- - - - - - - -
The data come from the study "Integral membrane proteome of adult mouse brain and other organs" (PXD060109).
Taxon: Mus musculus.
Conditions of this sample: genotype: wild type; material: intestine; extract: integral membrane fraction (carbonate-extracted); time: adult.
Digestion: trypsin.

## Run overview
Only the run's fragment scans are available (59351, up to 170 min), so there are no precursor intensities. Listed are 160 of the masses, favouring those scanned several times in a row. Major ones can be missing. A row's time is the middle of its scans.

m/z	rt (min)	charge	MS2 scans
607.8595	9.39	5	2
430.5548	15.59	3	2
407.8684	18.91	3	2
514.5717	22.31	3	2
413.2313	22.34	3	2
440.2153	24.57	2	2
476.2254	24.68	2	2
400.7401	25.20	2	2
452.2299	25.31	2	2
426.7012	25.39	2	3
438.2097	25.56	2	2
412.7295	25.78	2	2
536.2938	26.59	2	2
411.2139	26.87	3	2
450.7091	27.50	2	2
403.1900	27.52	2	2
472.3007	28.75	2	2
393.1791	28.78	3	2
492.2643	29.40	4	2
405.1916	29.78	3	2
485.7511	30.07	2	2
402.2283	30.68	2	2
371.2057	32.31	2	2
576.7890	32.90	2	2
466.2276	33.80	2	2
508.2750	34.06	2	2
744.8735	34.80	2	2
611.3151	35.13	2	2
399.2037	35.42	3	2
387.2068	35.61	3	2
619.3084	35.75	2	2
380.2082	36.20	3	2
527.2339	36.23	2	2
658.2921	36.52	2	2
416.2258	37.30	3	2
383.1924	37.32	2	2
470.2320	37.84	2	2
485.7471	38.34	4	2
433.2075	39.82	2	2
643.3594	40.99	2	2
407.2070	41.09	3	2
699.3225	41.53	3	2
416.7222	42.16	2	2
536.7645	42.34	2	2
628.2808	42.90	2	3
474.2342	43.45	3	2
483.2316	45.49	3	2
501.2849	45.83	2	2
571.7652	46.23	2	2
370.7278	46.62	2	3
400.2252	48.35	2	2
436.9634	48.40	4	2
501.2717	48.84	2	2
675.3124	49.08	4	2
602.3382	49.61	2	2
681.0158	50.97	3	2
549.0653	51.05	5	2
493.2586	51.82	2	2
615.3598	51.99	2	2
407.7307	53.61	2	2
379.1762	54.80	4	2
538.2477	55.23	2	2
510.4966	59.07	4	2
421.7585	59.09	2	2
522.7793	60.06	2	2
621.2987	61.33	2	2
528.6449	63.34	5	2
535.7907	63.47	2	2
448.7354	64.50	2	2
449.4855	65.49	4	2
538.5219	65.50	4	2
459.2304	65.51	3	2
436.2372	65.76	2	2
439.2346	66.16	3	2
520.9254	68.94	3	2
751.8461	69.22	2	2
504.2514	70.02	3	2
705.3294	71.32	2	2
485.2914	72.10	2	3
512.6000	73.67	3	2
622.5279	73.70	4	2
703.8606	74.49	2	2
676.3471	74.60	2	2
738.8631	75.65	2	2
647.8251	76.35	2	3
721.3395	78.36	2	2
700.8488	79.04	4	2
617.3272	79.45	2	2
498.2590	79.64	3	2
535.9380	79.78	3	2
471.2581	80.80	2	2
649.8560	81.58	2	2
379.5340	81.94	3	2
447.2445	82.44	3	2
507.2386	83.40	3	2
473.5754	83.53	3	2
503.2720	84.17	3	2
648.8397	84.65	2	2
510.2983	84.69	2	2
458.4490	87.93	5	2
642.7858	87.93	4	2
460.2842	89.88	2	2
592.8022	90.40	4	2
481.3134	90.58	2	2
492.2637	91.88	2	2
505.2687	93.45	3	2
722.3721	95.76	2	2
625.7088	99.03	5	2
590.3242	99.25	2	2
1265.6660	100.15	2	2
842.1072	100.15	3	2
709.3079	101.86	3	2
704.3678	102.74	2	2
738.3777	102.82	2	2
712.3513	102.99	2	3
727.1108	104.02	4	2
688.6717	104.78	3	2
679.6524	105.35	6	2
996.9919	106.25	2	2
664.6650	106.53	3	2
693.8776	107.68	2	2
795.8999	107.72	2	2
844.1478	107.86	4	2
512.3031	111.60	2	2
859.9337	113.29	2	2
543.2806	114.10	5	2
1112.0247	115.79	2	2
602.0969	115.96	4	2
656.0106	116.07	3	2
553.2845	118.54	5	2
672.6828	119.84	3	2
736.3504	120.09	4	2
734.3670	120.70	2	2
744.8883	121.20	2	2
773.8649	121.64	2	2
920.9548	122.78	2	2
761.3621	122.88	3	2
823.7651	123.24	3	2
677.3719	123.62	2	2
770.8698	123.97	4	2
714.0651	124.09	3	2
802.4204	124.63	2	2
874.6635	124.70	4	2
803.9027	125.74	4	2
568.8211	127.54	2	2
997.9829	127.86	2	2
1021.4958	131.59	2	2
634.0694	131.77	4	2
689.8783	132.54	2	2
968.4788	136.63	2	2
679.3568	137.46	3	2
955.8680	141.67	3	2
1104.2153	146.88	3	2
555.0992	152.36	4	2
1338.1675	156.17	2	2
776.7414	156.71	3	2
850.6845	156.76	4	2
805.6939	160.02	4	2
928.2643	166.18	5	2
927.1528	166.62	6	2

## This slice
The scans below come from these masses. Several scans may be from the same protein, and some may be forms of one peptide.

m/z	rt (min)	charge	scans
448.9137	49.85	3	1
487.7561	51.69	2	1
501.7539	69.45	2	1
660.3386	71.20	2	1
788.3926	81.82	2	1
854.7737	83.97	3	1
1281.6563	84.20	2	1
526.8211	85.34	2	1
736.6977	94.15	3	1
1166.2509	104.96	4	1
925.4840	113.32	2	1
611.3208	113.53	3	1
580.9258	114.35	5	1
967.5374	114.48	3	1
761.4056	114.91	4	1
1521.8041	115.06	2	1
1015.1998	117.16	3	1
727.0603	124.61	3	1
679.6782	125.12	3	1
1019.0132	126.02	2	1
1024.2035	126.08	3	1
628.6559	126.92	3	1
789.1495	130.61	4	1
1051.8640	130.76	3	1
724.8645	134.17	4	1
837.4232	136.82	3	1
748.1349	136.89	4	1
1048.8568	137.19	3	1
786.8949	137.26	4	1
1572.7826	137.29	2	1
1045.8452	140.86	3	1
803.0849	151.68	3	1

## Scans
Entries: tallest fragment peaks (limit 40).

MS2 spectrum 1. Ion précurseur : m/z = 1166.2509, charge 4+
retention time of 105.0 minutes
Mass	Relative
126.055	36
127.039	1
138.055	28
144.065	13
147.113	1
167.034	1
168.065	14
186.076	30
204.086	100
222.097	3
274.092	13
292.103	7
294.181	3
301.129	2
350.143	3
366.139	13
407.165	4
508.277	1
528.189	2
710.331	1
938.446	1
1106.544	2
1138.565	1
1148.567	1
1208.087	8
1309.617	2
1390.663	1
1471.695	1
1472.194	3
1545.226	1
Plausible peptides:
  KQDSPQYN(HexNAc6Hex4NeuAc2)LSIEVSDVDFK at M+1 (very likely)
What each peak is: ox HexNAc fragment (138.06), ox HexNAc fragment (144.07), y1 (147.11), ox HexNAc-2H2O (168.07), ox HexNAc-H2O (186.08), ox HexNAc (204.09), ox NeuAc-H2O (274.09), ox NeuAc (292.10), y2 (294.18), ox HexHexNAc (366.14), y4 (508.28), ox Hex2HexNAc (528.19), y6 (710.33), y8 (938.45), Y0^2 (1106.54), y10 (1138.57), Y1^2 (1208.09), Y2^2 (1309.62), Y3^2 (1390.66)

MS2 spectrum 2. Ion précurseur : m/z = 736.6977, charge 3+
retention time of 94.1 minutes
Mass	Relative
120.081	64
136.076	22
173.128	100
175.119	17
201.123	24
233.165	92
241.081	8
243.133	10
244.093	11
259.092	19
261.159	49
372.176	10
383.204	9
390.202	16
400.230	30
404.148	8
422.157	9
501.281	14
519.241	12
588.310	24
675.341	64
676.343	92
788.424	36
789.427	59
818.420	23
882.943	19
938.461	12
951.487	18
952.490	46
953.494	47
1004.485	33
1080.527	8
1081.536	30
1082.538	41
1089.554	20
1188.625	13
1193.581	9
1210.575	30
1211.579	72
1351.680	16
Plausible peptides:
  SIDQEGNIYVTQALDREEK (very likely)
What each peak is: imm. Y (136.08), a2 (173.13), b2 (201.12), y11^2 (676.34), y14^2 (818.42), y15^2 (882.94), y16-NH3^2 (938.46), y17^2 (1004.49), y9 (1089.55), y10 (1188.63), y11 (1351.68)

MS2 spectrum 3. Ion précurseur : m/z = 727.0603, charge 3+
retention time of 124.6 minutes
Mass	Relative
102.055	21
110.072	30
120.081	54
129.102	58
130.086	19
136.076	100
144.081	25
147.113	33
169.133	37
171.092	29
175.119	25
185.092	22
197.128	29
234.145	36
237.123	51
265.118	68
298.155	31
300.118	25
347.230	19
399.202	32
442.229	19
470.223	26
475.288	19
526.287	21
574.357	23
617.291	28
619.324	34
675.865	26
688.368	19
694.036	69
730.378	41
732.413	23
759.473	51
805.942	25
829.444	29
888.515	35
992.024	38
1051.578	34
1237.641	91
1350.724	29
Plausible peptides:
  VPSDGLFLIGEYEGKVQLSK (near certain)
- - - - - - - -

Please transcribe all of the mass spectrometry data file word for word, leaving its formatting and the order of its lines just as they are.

The data come from the study "Integral membrane proteome of adult mouse brain and other organs" (PXD060109).
Taxon: Mus musculus.
Conditions of this sample: genotype: wild type; material: intestine; extract: integral membrane fraction (carbonate-extracted); time: adult.
Digestion: trypsin.

## Run overview
Only the run's fragment scans are available (59351, up to 170 min), so there are no precursor intensities. Listed are 160 of the masses, favouring those scanned several times in a row. Major ones can be missing. A row's time is the middle of its scans.

m/z	rt (min)	charge	MS2 scans
607.8595	9.39	5	2
430.5548	15.59	3	2
407.8684	18.91	3	2
514.5717	22.31	3	2
413.2313	22.34	3	2
440.2153	24.57	2	2
476.2254	24.68	2	2
400.7401	25.20	2	2
452.2299	25.31	2	2
426.7012	25.39	2	3
438.2097	25.56	2	2
412.7295	25.78	2	2
536.2938	26.59	2	2
411.2139	26.87	3	2
450.7091	27.50	2	2
403.1900	27.52	2	2
472.3007	28.75	2	2
393.1791	28.78	3	2
492.2643	29.40	4	2
405.1916	29.78	3	2
485.7511	30.07	2	2
402.2283	30.68	2	2
371.2057	32.31	2	2
576.7890	32.90	2	2
466.2276	33.80	2	2
508.2750	34.06	2	2
744.8735	34.80	2	2
611.3151	35.13	2	2
399.2037	35.42	3	2
387.2068	35.61	3	2
619.3084	35.75	2	2
380.2082	36.20	3	2
527.2339	36.23	2	2
658.2921	36.52	2	2
416.2258	37.30	3	2
383.1924	37.32	2	2
470.2320	37.84	2	2
485.7471	38.34	4	2
433.2075	39.82	2	2
643.3594	40.99	2	2
407.2070	41.09	3	2
699.3225	41.53	3	2
416.7222	42.16	2	2
536.7645	42.34	2	2
628.2808	42.90	2	3
474.2342	43.45	3	2
483.2316	45.49	3	2
501.2849	45.83	2	2
571.7652	46.23	2	2
370.7278	46.62	2	3
400.2252	48.35	2	2
436.9634	48.40	4	2
501.2717	48.84	2	2
675.3124	49.08	4	2
602.3382	49.61	2	2
681.0158	50.97	3	2
549.0653	51.05	5	2
493.2586	51.82	2	2
615.3598	51.99	2	2
407.7307	53.61	2	2
379.1762	54.80	4	2
538.2477	55.23	2	2
510.4966	59.07	4	2
421.7585	59.09	2	2
522.7793	60.06	2	2
621.2987	61.33	2	2
528.6449	63.34	5	2
535.7907	63.47	2	2
448.7354	64.50	2	2
449.4855	65.49	4	2
538.5219	65.50	4	2
459.2304	65.51	3	2
436.2372	65.76	2	2
439.2346	66.16	3	2
520.9254	68.94	3	2
751.8461	69.22	2	2
504.2514	70.02	3	2
705.3294	71.32	2	2
485.2914	72.10	2	3
512.6000	73.67	3	2
622.5279	73.70	4	2
703.8606	74.49	2	2
676.3471	74.60	2	2
738.8631	75.65	2	2
647.8251	76.35	2	3
721.3395	78.36	2	2
700.8488	79.04	4	2
617.3272	79.45	2	2
498.2590	79.64	3	2
535.9380	79.78	3	2
471.2581	80.80	2	2
649.8560	81.58	2	2
379.5340	81.94	3	2
447.2445	82.44	3	2
507.2386	83.40	3	2
473.5754	83.53	3	2
503.2720	84.17	3	2
648.8397	84.65	2	2
510.2983	84.69	2	2
458.4490	87.93	5	2
642.7858	87.93	4	2
460.2842	89.88	2	2
592.8022	90.40	4	2
481.3134	90.58	2	2
492.2637	91.88	2	2
505.2687	93.45	3	2
722.3721	95.76	2	2
625.7088	99.03	5	2
590.3242	99.25	2	2
1265.6660	100.15	2	2
842.1072	100.15	3	2
709.3079	101.86	3	2
704.3678	102.74	2	2
738.3777	102.82	2	2
712.3513	102.99	2	3
727.1108	104.02	4	2
688.6717	104.78	3	2
679.6524	105.35	6	2
996.9919	106.25	2	2
664.6650	106.53	3	2
693.8776	107.68	2	2
795.8999	107.72	2	2
844.1478	107.86	4	2
512.3031	111.60	2	2
859.9337	113.29	2	2
543.2806	114.10	5	2
1112.0247	115.79	2	2
602.0969	115.96	4	2
656.0106	116.07	3	2
553.2845	118.54	5	2
672.6828	119.84	3	2
736.3504	120.09	4	2
734.3670	120.70	2	2
744.8883	121.20	2	2
773.8649	121.64	2	2
920.9548	122.78	2	2
761.3621	122.88	3	2
823.7651	123.24	3	2
677.3719	123.62	2	2
770.8698	123.97	4	2
714.0651	124.09	3	2
802.4204	124.63	2	2
874.6635	124.70	4	2
803.9027	125.74	4	2
568.8211	127.54	2	2
997.9829	127.86	2	2
1021.4958	131.59	2	2
634.0694	131.77	4	2
689.8783	132.54	2	2
968.4788	136.63	2	2
679.3568	137.46	3	2
955.8680	141.67	3	2
1104.2153	146.88	3	2
555.0992	152.36	4	2
1338.1675	156.17	2	2
776.7414	156.71	3	2
850.6845	156.76	4	2
805.6939	160.02	4	2
928.2643	166.18	5	2
927.1528	166.62	6	2

## This slice
The scans below come from these masses. Several scans may be from the same protein, and some may be forms of one peptide.

m/z	rt (min)	charge	scans
448.9137	49.85	3	1
487.7561	51.69	2	1
501.7539	69.45	2	1
660.3386	71.20	2	1
788.3926	81.82	2	1
854.7737	83.97	3	1
1281.6563	84.20	2	1
526.8211	85.34	2	1
736.6977	94.15	3	1
1166.2509	104.96	4	1
925.4840	113.32	2	1
611.3208	113.53	3	1
580.9258	114.35	5	1
967.5374	114.48	3	1
761.4056	114.91	4	1
1521.8041	115.06	2	1
1015.1998	117.16	3	1
727.0603	124.61	3	1
679.6782	125.12	3	1
1019.0132	126.02	2	1
1024.2035	126.08	3	1
628.6559	126.92	3	1
789.1495	130.61	4	1
1051.8640	130.76	3	1
724.8645	134.17	4	1
837.4232	136.82	3	1
748.1349	136.89	4	1
1048.8568	137.19	3	1
786.8949	137.26	4	1
1572.7826	137.29	2	1
1045.8452	140.86	3	1
803.0849	151.68	3	1

## Scans
Entries: tallest fragment peaks (limit 40).

MS2 spectrum 1. Ion précurseur : m/z = 1166.2509, charge 4+
retention time of 105.0 minutes
Mass	Relative
126.055	36
127.039	1
138.055	28
144.065	13
147.113	1
167.034	1
168.065	14
186.076	30
204.086	100
222.097	3
274.092	13
292.103	7
294.181	3
301.129	2
350.143	3
366.139	13
407.165	4
508.277	1
528.189	2
710.331	1
938.446	1
1106.544	2
1138.565	1
1148.567	1
1208.087	8
1309.617	2
1390.663	1
1471.695	1
1472.194	3
1545.226	1
Plausible peptides:
  KQDSPQYN(HexNAc6Hex4NeuAc2)LSIEVSDVDFK at M+1 (very likely)
What each peak is: ox HexNAc fragment (138.06), ox HexNAc fragment (144.07), y1 (147.11), ox HexNAc-2H2O (168.07), ox HexNAc-H2O (186.08), ox HexNAc (204.09), ox NeuAc-H2O (274.09), ox NeuAc (292.10), y2 (294.18), ox HexHexNAc (366.14), y4 (508.28), ox Hex2HexNAc (528.19), y6 (710.33), y8 (938.45), Y0^2 (1106.54), y10 (1138.57), Y1^2 (1208.09), Y2^2 (1309.62), Y3^2 (1390.66)

MS2 spectrum 2. Ion précurseur : m/z = 736.6977, charge 3+
retention time of 94.1 minutes
Mass	Relative
120.081	64
136.076	22
173.128	100
175.119	17
201.123	24
233.165	92
241.081	8
243.133	10
244.093	11
259.092	19
261.159	49
372.176	10
383.204	9
390.202	16
400.230	30
404.148	8
422.157	9
501.281	14
519.241	12
588.310	24
675.341	64
676.343	92
788.424	36
789.427	59
818.420	23
882.943	19
938.461	12
951.487	18
952.490	46
953.494	47
1004.485	33
1080.527	8
1081.536	30
1082.538	41
1089.554	20
1188.625	13
1193.581	9
1210.575	30
1211.579	72
1351.680	16
Plausible peptides:
  SIDQEGNIYVTQALDREEK (very likely)
What each peak is: imm. Y (136.08), a2 (173.13), b2 (201.12), y11^2 (676.34), y14^2 (818.42), y15^2 (882.94), y16-NH3^2 (938.46), y17^2 (1004.49), y9 (1089.55), y10 (1188.63), y11 (1351.68)

MS2 spectrum 3. Ion précurseur : m/z = 727.0603, charge 3+
retention time of 124.6 minutes
Mass	Relative
102.055	21
110.072	30
120.081	54
129.102	58
130.086	19
136.076	100
144.081	25
147.113	33
169.133	37
171.092	29
175.119	25
185.092	22
197.128	29
234.145	36
237.123	51
265.118	68
298.155	31
300.118	25
347.230	19
399.202	32
442.229	19
470.223	26
475.288	19
526.287	21
574.357	23
617.291	28
619.324	34
675.865	26
688.368	19
694.036	69
730.378	41
732.413	23
759.473	51
805.942	25
829.444	29
888.515	35
992.024	38
1051.578	34
1237.641	91
1350.724	29
Plausible peptides:
  VPSDGLFLIGEYEGKVQLSK (near certain)